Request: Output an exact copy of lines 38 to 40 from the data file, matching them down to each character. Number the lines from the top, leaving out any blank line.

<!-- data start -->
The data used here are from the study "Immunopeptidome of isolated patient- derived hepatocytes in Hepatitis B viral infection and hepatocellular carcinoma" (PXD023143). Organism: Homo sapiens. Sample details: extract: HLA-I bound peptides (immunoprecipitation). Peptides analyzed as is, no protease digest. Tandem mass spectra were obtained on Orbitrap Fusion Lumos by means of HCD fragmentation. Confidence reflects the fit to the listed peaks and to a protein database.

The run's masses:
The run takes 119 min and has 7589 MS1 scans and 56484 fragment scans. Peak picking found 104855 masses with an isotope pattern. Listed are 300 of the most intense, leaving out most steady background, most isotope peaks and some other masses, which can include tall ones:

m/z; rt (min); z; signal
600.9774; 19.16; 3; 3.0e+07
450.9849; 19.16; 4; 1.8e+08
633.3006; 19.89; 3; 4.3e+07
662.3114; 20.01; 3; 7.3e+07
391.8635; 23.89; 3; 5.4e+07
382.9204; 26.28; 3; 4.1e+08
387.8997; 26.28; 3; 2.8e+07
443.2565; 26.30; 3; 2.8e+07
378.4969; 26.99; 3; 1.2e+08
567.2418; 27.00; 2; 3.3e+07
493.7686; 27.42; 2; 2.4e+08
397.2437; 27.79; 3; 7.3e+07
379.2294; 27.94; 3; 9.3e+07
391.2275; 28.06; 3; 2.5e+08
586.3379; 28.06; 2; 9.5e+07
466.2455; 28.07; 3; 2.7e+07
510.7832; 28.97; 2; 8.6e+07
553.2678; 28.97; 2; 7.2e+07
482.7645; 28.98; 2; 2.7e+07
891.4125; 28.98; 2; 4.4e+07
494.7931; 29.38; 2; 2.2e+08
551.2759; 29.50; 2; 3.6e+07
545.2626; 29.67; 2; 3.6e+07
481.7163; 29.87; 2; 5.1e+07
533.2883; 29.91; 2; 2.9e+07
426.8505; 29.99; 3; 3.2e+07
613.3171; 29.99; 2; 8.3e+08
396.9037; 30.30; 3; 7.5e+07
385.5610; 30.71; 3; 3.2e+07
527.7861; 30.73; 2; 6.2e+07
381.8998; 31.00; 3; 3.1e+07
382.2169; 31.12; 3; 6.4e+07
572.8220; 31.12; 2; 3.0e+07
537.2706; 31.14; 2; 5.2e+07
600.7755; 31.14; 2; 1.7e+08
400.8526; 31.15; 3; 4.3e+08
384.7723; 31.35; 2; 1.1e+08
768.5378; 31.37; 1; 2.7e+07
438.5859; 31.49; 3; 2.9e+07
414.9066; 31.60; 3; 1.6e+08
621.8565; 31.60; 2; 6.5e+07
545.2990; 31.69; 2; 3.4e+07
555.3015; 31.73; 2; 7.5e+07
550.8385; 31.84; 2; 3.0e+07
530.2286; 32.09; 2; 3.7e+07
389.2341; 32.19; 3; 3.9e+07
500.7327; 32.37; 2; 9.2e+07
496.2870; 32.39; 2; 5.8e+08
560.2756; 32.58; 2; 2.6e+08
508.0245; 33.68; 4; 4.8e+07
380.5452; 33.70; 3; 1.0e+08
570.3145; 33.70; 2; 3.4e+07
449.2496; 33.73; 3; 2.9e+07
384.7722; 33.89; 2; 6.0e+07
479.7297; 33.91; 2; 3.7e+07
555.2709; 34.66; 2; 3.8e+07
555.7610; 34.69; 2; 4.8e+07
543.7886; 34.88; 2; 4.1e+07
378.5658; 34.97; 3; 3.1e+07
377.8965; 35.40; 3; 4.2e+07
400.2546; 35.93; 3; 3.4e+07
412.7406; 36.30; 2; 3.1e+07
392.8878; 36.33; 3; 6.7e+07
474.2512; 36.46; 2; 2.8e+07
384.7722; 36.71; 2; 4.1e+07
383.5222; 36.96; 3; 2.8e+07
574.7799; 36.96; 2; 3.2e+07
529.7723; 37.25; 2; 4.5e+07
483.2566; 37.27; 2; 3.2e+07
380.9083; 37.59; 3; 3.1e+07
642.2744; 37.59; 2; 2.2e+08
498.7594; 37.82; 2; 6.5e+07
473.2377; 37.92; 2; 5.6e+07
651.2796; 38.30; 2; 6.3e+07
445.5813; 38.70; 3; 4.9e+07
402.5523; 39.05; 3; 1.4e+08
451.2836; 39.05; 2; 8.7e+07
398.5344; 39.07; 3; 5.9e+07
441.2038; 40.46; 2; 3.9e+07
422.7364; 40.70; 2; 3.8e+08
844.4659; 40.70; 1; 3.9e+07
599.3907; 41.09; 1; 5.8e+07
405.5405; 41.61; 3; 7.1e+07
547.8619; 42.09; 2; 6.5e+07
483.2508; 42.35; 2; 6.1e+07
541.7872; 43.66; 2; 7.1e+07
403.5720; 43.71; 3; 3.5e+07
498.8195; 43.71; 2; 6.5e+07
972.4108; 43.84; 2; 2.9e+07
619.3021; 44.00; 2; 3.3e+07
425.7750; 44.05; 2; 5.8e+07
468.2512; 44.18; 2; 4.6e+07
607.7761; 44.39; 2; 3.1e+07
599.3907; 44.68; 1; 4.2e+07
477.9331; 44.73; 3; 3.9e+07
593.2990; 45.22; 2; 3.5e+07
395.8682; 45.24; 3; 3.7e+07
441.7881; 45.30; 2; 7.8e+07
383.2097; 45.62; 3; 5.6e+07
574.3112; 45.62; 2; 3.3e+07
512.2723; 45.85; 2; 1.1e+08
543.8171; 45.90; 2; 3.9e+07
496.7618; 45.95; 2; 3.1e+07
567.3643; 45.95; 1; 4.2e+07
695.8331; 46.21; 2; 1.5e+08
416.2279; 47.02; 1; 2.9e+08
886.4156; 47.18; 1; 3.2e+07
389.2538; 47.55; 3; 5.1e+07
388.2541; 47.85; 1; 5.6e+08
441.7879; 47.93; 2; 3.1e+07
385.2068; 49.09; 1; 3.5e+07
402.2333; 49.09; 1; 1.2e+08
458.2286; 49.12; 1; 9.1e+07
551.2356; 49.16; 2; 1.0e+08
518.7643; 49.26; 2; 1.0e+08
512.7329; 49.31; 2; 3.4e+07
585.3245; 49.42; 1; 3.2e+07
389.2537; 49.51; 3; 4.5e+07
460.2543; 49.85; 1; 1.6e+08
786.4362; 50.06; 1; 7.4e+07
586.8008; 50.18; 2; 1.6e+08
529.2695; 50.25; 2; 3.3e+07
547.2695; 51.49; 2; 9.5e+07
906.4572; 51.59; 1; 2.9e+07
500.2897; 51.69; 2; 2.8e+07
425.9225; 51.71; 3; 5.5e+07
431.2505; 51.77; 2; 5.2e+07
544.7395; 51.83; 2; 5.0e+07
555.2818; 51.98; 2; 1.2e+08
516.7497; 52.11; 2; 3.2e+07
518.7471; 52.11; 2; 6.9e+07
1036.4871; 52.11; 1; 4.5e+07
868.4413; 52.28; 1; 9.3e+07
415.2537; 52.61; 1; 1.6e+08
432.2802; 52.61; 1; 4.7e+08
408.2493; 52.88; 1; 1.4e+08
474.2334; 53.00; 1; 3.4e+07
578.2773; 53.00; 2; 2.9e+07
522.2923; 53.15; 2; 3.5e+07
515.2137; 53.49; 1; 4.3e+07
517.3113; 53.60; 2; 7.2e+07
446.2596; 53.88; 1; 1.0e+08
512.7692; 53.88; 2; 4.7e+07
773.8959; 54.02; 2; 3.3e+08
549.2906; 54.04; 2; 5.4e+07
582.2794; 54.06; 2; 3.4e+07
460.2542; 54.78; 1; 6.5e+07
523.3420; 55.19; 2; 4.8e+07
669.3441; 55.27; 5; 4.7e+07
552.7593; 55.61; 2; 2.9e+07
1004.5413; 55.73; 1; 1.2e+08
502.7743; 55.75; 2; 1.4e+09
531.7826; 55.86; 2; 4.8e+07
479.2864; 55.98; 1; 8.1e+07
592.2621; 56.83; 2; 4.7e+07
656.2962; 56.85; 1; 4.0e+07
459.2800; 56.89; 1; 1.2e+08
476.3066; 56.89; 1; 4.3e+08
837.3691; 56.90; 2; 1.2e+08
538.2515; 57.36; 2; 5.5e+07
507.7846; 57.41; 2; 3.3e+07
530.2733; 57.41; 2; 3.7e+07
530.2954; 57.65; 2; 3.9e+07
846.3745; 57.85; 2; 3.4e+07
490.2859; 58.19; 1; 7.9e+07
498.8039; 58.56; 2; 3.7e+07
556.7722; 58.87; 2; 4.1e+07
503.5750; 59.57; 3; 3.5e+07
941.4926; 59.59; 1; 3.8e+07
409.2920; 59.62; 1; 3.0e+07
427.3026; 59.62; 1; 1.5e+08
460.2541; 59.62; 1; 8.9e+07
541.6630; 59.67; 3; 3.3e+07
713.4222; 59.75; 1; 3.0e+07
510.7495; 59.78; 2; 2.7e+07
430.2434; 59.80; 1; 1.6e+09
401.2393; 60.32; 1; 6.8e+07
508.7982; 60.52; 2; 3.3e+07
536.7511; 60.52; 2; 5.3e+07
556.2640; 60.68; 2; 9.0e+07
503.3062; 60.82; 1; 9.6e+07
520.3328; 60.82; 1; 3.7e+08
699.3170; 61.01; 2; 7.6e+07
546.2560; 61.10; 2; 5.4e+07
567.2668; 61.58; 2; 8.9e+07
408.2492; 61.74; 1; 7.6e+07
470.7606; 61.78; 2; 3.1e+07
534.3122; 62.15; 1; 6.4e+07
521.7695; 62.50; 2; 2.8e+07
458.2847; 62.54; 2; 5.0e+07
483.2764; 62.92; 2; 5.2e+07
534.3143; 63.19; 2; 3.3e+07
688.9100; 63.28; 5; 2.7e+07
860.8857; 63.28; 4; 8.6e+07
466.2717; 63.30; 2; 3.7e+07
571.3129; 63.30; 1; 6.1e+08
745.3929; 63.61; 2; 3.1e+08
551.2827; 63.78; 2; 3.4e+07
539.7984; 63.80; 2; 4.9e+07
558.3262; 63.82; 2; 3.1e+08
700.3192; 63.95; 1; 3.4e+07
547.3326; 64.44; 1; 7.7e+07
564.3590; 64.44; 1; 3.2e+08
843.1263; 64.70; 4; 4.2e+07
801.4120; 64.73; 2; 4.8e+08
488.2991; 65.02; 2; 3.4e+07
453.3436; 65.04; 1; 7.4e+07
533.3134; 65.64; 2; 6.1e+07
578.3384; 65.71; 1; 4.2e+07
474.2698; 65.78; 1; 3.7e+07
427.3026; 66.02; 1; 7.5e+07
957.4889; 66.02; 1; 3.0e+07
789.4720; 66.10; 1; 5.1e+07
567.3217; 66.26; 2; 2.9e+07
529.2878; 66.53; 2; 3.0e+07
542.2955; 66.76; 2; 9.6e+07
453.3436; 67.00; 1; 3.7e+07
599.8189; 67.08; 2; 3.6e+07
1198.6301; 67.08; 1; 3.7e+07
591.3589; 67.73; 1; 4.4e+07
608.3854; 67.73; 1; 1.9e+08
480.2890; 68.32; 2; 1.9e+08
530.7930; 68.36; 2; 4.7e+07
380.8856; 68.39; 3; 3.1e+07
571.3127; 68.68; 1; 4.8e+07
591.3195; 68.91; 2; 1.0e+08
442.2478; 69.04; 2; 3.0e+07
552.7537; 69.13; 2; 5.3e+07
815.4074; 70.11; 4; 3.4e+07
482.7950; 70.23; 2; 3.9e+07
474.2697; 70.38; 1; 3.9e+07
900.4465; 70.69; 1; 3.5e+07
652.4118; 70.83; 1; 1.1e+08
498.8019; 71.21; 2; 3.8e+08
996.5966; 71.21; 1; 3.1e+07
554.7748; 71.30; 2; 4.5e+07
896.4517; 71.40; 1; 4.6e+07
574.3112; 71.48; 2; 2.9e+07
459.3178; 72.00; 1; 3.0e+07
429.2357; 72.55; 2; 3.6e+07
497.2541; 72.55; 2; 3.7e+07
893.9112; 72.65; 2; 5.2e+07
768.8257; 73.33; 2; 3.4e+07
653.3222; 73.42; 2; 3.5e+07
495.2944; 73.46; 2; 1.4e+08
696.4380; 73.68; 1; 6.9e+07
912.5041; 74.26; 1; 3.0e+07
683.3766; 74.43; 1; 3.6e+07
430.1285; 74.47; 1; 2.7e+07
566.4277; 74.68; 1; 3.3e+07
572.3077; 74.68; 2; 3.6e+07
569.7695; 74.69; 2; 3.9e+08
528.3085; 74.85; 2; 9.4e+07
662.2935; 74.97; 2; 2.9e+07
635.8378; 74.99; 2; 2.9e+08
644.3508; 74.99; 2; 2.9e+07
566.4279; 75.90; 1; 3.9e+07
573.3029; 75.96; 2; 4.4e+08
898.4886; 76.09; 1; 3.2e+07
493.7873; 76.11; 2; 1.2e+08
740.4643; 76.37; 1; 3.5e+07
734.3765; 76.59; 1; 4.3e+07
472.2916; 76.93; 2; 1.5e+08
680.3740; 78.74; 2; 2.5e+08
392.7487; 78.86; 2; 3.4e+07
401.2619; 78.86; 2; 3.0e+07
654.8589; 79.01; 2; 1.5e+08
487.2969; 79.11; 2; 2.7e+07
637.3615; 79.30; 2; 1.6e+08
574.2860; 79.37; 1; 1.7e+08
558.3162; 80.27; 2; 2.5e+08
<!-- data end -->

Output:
537.2706; 31.14; 2; 5.2e+07
600.7755; 31.14; 2; 1.7e+08
400.8526; 31.15; 3; 4.3e+08